National Geographic : 1966 Sep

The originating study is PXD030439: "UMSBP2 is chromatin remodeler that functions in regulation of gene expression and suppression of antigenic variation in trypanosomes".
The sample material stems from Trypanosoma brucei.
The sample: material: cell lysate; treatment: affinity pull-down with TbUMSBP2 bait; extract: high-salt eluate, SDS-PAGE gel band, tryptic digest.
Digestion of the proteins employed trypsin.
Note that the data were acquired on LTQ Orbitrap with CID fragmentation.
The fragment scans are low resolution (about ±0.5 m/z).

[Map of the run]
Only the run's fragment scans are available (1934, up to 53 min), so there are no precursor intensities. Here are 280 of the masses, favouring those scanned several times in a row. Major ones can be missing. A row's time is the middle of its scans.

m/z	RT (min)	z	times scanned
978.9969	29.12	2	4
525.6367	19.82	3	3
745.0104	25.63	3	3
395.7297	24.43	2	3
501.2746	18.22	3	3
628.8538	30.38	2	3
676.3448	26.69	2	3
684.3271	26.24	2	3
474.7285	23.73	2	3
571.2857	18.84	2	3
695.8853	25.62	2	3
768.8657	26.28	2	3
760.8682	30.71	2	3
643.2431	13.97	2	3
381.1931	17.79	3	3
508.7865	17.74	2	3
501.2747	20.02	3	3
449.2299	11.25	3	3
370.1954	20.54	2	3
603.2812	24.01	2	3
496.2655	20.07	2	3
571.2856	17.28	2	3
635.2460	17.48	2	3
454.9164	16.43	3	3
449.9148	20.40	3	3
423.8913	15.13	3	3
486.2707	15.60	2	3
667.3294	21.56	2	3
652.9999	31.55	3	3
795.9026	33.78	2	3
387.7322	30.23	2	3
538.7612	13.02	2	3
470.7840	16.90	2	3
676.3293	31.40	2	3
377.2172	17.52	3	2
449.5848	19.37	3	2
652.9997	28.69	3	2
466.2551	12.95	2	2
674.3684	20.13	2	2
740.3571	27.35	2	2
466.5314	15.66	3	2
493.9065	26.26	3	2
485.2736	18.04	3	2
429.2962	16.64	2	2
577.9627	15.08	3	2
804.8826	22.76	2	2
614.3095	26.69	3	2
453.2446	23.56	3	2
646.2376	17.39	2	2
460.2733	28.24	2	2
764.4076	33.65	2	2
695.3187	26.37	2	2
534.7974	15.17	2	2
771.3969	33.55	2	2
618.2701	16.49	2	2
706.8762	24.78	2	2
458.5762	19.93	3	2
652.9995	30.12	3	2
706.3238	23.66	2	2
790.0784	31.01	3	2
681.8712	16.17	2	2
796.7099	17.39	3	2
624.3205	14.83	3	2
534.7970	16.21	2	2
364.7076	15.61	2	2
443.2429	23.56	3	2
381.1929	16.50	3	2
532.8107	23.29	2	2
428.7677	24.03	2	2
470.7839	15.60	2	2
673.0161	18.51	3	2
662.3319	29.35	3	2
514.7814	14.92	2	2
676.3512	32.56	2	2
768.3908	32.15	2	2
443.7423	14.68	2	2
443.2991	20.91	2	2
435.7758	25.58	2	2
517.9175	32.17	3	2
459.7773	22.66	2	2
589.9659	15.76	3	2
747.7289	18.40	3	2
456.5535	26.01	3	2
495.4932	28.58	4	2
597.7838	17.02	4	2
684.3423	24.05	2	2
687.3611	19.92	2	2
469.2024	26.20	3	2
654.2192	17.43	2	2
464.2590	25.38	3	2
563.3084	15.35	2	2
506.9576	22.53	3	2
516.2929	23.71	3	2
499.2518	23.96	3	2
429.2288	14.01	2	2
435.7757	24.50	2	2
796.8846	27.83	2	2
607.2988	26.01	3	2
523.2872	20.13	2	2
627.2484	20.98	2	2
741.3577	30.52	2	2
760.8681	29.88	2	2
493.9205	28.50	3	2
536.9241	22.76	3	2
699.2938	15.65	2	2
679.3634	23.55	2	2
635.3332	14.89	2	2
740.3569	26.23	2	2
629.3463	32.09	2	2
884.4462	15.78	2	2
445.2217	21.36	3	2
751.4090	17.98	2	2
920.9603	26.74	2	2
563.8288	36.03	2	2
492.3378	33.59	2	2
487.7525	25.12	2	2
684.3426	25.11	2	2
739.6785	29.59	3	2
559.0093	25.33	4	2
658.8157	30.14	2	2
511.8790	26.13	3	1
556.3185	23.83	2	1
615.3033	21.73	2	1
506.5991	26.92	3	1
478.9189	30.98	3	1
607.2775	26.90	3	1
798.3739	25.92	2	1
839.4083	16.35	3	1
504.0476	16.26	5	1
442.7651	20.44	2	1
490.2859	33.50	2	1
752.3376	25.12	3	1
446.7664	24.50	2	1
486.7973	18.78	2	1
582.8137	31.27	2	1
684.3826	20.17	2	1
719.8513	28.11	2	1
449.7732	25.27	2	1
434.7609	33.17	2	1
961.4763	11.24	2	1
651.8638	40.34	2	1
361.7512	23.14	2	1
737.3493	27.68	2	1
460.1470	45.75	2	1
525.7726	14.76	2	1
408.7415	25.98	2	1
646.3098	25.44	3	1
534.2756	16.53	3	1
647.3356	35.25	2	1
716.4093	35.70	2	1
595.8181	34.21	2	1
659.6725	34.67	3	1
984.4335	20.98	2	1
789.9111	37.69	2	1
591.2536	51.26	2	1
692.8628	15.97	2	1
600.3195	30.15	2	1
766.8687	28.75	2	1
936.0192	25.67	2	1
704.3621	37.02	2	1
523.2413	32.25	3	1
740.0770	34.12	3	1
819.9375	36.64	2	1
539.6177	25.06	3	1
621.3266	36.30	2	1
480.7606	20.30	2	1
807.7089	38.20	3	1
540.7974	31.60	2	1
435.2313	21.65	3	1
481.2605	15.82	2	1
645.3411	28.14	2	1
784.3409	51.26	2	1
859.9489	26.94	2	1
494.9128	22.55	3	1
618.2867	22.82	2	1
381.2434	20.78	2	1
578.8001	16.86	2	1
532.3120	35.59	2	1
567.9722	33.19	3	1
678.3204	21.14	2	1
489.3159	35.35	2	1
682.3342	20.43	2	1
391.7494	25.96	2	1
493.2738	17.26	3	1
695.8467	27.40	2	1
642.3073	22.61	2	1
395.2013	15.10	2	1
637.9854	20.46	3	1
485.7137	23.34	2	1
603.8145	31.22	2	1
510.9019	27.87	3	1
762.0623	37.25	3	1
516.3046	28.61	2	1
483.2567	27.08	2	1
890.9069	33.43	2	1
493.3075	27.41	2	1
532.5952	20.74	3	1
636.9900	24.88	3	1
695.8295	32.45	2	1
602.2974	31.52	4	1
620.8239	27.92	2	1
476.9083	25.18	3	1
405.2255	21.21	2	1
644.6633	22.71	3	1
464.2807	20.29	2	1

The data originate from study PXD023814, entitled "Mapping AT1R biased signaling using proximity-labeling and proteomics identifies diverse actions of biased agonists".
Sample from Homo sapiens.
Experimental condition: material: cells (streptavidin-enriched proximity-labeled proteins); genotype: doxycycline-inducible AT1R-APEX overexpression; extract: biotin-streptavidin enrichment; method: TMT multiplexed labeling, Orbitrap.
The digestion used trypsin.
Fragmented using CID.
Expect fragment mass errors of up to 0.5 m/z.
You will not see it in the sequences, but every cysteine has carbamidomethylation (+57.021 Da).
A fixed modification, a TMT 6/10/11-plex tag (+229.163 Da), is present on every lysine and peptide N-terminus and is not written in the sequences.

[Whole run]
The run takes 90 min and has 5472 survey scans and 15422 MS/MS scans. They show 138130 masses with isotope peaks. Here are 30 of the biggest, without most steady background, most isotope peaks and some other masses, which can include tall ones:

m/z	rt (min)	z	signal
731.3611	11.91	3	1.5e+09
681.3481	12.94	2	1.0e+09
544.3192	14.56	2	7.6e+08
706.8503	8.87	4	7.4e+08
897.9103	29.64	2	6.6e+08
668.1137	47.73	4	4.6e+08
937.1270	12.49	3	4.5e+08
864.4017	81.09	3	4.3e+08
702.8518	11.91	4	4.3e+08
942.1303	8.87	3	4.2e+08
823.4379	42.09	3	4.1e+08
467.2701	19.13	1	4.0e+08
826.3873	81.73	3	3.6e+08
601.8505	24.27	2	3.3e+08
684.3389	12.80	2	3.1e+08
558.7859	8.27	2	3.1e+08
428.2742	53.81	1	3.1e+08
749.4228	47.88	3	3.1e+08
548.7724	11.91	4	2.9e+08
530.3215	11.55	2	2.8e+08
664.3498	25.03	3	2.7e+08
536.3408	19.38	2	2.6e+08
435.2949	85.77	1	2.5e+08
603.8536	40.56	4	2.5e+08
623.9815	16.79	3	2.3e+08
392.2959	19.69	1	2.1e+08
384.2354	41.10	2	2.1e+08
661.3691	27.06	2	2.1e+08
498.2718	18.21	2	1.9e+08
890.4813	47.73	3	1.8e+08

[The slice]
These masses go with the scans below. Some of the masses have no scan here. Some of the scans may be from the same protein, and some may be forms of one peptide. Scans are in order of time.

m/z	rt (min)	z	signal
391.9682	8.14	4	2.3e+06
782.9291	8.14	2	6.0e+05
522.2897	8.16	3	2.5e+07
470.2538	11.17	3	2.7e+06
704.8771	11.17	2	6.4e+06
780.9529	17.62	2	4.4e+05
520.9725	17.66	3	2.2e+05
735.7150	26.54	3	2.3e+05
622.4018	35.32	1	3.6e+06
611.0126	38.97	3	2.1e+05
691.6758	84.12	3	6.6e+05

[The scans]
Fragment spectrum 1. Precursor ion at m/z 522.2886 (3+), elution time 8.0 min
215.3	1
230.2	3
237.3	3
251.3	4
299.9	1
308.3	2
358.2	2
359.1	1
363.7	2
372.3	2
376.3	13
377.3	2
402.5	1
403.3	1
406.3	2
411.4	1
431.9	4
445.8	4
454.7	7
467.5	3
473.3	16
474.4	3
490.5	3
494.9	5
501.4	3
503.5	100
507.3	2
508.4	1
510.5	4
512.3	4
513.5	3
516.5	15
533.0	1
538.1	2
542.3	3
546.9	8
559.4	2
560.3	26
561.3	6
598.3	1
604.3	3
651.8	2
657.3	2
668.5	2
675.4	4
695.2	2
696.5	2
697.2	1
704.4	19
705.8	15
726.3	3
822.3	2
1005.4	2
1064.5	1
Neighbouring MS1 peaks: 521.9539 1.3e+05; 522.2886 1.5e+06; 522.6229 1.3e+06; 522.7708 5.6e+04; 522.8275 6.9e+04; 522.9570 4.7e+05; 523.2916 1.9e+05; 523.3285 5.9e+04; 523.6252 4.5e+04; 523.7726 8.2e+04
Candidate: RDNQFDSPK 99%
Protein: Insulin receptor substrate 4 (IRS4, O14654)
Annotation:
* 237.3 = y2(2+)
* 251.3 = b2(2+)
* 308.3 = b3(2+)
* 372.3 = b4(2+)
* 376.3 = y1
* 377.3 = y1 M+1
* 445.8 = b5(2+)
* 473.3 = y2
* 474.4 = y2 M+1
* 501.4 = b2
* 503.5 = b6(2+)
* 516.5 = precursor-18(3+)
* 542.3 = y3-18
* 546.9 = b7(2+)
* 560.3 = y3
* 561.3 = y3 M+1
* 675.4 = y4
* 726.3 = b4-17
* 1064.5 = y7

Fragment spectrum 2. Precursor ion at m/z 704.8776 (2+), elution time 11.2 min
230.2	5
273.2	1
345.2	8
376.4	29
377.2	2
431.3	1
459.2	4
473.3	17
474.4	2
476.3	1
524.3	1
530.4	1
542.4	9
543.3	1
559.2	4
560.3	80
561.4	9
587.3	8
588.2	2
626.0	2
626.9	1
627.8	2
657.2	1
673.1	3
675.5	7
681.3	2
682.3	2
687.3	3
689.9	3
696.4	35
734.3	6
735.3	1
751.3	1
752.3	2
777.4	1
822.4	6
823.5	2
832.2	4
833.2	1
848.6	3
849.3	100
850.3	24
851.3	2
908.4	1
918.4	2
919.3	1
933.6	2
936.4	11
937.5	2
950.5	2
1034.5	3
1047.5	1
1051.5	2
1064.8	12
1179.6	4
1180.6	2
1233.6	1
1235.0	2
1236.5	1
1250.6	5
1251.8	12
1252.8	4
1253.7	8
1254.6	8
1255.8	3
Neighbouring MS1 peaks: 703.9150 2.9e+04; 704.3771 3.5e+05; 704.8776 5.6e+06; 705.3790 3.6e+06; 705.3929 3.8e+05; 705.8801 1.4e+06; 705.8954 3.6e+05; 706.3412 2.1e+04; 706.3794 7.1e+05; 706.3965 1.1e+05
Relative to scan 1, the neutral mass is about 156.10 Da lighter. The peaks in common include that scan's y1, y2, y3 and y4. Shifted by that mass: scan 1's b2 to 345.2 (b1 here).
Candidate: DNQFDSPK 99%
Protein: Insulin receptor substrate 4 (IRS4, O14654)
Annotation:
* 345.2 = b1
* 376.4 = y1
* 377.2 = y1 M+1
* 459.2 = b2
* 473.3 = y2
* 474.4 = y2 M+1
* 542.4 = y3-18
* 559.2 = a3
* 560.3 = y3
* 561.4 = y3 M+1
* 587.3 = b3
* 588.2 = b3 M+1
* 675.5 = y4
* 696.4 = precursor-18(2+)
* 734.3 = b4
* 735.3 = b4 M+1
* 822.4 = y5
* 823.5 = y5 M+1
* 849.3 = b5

September, 1966 THE NATIONALGEOGRAPHICMAGAZINE VOL. 130, NO. 3 COPYRIGHT © 1966 BY NATIONALGEOGRAPHICSOCIETY,WASHINGTON, D. C. INTERNATIONALCOPYRIGHTSECURED THE PHILIPPINES Freedom's Pacific Frontier By ROBERT DE ROOS Photographsby TED SPIEGEL THOUGH I HAVE NEVER lived in the Philippines, I sometimes feel I grew up there. My parents were missionaries on Luzon shortly after this century began. As a child I was entranced by their tales of a rug gedly beautiful land, of rice terraces like green steps to the sky, of people who lived in houses on stilts, of Igorot men wearing nothing but G-strings. Later, with millions of Americans, I ad mired the courage of the Filipinos as they fought beside us and stood firm through the terrible years of Japanese occupation. And I followed with hope and fascination their postwar plunge as a new free nation in Asia. Republic Born on the Fourth of July In two visits totaling two and a half months and 3,000 miles of travel, I found the reality far more exciting than I could have imagined. I learned that the young Republic of the Phil ippines-founded July 4, 1946-is a land of grace and many problems. It is a turbulent EME N.G.S. country, new to the ways of independence Dark-eyed sea gypsy, whose wandering fisher after four centuries of occupation by foreign folk dwell in the southern Philippines, comforts a rulers-Spain, the United States, and Japan. shy brother. Her island nation, born amid rubble It is a country imbued with America's ideals of World War II, struggles to fulfill its promise as of freedom, though corruption and poverty the Far East's first modern democracy.